Sushi House Hayakawa, aptly named for owner Atsushi “Art” Hayakawa, has quickly established itself in what has become a densely populated sushi scene. Now while this is no Soto, Hayakawa will serve as one of the better alternatives for any of my fellow “Soto-ites.”
The interior is distinctly Japanese, the staff is extremely pleasant, and Art is a lively one. Though people are not greeted quite as robustly as are the guests of Sushi-Huku, right away you will get the sense that this is a carefree and indulgent atmosphere. So much so that during my second meal there, everyone participated in a game of rock-paper-scissors! My friend came in second, though we both swear she was robbed!
As many other critics will tell you – the clientele at a sushi bar is a great indicator of how good the food is. Many will tell you that a large portion of the guests at Sushi House are indeed Japanese. Though I firmly disagree with them in the technical accuracy of that assumption, I do agree with them in its’ spirit. Many of the customers are Asian, and yes some of them are Japanese.
Hayakawa briefly sharpened his tako hiki under the tutelage of Sotohiro Kosugi. In this case, I stress the word briefly – I think he was there less than one week if memory serves me! Haya-san then relocated to Haru Ichiban before he settled in at MF Sushi Bar. He pretty much took care of me personally at MF from ’04 thru ’06. In fact, my satisfaction with MF is in large part due to Haya-san. It is great to see him get out of there as his talents are best utilized in a more relaxed setting!
Alright, enough of the background – let’s get onto the meat of the review: how’s the fish? In a nutshell, it is excellent. The majority of the fish is flown in daily from Japan. However, I was very pleased to hear that Haya-san will cherry pick a few things from other regions. Though I find the dishes prepared by the kitchen to be somewhat disjointed, everything that I have had from the sushi bar has been excellent at best, and very good at worst.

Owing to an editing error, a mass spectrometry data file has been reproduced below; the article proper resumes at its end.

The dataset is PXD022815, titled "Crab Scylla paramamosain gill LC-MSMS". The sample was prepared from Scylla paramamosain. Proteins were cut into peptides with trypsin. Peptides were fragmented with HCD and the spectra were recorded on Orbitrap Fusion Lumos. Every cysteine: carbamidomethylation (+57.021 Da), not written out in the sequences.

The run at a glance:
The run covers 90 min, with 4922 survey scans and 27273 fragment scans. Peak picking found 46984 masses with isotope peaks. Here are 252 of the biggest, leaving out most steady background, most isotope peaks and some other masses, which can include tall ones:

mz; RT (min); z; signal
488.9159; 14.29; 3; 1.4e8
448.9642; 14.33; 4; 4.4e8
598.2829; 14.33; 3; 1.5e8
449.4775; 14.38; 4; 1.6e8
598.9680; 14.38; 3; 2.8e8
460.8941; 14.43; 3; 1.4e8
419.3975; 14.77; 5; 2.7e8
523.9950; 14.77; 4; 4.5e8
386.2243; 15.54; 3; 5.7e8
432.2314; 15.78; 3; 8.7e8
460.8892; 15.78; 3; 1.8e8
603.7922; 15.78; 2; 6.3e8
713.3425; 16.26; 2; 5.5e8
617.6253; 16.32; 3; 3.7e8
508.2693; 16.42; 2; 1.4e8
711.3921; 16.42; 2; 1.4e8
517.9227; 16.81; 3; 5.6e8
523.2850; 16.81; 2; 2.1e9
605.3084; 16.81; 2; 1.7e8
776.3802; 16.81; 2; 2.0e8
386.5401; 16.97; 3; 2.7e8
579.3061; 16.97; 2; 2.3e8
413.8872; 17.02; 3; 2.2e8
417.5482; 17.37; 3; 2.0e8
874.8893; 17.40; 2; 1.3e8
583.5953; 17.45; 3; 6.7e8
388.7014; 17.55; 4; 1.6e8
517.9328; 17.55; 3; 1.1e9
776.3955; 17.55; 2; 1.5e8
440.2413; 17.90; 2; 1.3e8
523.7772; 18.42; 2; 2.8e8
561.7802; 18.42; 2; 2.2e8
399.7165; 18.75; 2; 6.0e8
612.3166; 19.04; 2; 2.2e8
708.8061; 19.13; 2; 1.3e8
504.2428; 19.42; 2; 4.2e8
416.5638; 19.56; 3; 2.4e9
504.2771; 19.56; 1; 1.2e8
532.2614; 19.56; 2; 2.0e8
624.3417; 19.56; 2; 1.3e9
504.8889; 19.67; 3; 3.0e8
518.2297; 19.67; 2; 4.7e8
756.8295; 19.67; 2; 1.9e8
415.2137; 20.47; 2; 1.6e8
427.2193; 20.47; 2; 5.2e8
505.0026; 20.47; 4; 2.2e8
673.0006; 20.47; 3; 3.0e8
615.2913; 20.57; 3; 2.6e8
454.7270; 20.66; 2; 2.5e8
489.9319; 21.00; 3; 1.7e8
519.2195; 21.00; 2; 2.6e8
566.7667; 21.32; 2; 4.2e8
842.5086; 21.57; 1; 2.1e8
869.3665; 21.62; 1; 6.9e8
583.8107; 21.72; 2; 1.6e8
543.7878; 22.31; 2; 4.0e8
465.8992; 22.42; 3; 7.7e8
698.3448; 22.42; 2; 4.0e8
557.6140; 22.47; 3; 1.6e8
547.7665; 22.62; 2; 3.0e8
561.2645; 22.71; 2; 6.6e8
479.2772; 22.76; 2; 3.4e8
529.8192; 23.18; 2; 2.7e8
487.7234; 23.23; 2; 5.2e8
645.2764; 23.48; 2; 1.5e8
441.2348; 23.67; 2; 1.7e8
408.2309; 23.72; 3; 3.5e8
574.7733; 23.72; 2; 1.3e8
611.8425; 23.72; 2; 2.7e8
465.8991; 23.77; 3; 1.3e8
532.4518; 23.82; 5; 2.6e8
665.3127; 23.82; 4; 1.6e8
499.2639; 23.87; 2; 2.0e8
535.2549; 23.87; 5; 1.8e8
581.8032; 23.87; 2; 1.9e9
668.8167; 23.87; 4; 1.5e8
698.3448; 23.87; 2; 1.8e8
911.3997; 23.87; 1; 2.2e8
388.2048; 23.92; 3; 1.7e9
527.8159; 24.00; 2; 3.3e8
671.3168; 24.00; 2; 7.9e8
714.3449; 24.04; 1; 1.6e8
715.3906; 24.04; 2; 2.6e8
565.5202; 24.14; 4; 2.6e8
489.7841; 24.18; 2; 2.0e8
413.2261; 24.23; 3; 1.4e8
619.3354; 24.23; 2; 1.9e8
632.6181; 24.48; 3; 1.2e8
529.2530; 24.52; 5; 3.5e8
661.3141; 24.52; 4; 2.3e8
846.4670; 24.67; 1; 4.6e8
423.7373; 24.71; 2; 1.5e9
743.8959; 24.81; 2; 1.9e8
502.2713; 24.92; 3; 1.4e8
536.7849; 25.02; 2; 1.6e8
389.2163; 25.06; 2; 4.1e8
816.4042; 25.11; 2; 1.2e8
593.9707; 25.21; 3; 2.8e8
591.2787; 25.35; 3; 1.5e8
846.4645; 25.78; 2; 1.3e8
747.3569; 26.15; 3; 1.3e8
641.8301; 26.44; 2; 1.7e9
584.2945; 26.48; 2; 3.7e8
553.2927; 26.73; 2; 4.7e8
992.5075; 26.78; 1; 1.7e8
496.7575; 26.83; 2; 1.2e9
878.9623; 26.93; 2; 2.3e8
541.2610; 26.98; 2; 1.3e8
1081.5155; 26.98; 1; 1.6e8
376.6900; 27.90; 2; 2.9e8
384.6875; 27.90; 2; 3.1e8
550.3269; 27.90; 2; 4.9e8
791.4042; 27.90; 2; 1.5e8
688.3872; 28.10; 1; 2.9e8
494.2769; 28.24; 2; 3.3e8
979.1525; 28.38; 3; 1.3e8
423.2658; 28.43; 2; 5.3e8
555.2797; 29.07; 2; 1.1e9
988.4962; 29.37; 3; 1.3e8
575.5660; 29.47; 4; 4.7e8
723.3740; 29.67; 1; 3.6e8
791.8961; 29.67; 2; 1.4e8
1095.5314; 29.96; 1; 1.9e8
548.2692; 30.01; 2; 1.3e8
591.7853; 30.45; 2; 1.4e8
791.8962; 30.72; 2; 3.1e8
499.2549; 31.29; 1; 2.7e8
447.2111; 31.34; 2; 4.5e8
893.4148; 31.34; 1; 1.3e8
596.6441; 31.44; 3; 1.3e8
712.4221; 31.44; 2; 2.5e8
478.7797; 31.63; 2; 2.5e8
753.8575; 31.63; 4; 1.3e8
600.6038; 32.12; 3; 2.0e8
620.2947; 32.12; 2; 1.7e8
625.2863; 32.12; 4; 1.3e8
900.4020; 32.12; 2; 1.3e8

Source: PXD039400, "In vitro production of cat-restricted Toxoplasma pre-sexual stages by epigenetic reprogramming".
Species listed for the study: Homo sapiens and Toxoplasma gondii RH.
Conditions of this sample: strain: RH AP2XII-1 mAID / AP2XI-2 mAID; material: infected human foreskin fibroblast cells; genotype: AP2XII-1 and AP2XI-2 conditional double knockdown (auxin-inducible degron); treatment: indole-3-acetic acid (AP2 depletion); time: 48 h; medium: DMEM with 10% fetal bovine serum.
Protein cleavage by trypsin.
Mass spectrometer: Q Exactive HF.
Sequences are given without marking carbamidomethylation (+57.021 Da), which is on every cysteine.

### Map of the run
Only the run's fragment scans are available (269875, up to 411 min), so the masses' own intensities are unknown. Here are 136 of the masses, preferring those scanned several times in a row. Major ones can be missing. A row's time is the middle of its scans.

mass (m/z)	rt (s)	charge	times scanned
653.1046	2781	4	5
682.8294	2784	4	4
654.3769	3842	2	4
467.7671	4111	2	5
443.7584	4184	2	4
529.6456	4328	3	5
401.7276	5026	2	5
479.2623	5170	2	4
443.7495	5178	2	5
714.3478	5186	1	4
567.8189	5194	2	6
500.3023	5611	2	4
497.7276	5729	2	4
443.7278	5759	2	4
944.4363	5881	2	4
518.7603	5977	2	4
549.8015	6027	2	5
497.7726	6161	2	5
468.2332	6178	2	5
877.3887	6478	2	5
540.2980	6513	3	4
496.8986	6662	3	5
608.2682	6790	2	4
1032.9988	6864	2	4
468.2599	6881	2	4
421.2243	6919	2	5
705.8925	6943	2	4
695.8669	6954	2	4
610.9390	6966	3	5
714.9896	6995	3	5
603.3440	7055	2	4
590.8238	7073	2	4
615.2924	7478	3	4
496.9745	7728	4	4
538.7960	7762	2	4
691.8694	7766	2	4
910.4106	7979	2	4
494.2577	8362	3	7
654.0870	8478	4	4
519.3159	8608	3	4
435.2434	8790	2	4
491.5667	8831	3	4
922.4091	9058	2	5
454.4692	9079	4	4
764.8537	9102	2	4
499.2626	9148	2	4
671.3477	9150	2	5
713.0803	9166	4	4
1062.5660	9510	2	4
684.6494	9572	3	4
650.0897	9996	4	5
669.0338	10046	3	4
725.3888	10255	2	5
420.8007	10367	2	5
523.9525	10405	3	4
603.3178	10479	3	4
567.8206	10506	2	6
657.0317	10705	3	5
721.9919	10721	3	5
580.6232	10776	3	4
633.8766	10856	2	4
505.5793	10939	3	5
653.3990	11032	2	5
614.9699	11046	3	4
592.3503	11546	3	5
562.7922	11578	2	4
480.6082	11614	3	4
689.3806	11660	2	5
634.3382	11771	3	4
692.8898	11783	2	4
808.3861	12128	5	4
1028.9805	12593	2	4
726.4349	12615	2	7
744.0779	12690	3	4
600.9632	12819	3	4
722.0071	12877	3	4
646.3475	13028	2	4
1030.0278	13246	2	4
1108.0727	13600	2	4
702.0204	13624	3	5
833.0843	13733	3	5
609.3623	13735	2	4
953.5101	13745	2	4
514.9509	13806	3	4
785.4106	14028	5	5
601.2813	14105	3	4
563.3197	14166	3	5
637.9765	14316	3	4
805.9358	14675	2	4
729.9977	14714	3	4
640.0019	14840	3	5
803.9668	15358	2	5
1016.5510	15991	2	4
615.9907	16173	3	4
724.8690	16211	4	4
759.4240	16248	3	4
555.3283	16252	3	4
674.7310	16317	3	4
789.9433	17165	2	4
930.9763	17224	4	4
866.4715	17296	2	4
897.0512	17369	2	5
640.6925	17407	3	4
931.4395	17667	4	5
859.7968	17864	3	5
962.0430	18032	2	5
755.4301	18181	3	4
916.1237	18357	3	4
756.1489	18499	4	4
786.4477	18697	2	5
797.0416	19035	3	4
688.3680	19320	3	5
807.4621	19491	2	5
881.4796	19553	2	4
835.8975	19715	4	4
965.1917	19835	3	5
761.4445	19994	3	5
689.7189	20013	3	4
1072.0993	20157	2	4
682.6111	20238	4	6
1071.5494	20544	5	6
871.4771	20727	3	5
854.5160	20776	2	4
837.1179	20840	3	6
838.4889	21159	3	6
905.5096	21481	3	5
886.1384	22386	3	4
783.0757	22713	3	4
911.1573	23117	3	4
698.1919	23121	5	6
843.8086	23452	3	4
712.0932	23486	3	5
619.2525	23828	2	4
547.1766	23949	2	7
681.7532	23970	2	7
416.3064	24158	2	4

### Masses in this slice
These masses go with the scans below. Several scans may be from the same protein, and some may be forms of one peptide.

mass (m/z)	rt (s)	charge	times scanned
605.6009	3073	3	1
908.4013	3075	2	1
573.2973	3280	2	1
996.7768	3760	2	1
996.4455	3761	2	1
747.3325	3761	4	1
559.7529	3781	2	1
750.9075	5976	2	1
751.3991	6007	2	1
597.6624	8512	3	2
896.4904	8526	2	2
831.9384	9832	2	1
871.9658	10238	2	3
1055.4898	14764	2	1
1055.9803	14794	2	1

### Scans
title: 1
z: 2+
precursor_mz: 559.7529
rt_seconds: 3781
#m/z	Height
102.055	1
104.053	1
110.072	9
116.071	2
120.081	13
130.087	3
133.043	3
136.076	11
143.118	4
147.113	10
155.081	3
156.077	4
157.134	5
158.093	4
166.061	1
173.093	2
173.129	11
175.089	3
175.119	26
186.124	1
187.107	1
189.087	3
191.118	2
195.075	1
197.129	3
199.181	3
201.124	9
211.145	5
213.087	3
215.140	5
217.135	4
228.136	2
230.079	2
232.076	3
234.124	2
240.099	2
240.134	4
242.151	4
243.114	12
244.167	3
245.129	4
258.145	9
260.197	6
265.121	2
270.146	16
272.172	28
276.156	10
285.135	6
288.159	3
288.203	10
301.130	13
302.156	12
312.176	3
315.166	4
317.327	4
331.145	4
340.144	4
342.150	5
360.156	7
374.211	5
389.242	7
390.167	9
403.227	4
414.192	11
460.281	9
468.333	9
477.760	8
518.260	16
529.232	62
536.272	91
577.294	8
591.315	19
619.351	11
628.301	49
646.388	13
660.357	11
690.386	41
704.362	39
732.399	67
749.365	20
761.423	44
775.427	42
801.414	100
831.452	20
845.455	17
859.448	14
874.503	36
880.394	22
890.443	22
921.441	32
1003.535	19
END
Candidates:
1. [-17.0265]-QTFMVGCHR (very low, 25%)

At Sushi House, they take great pride in the plating and presentation of the food. Haya-san’s creativity reminds me of my beloved Soto. Though the sashimi is not phenomenal, it is excellent. Each piece is precise and refined; additionally, all of the fish has the appropriate texture (which is very important with sushi!). Many of the items Haya-san served me during my visits were signature dishes of his. As such, I strongly suggest you order omakase and mention a willingness to experiment. In addition, while the dishes that are put out by the kitchen leave your palette confused, the cooked items prepared at the sushi bar are excellent.
I am quite pleased with the selection of sake. Though it is not the best list I have ever seen, the list did surpass my expectations. If you are not familiar with sake, you are best off playing pointy finger roulette as the wait staff does not seem terribly up to speed with the choices. They will let you sample a couple before you settle on your sake of choice.
Though distance is a huge detractor for me, I intend to get back up here just as much as I possibly can. Oh, and before I forget: Though the website is pretty much a disaster – it is DEFINITELY worth at least one visit. As of this writing, you are treated to a flash “Batman-esk” Christmas card that features Art!
Address: Chamblee, 5979 Buford Hwy NE, Atlanta, GA 30340 // P: 770.986.0010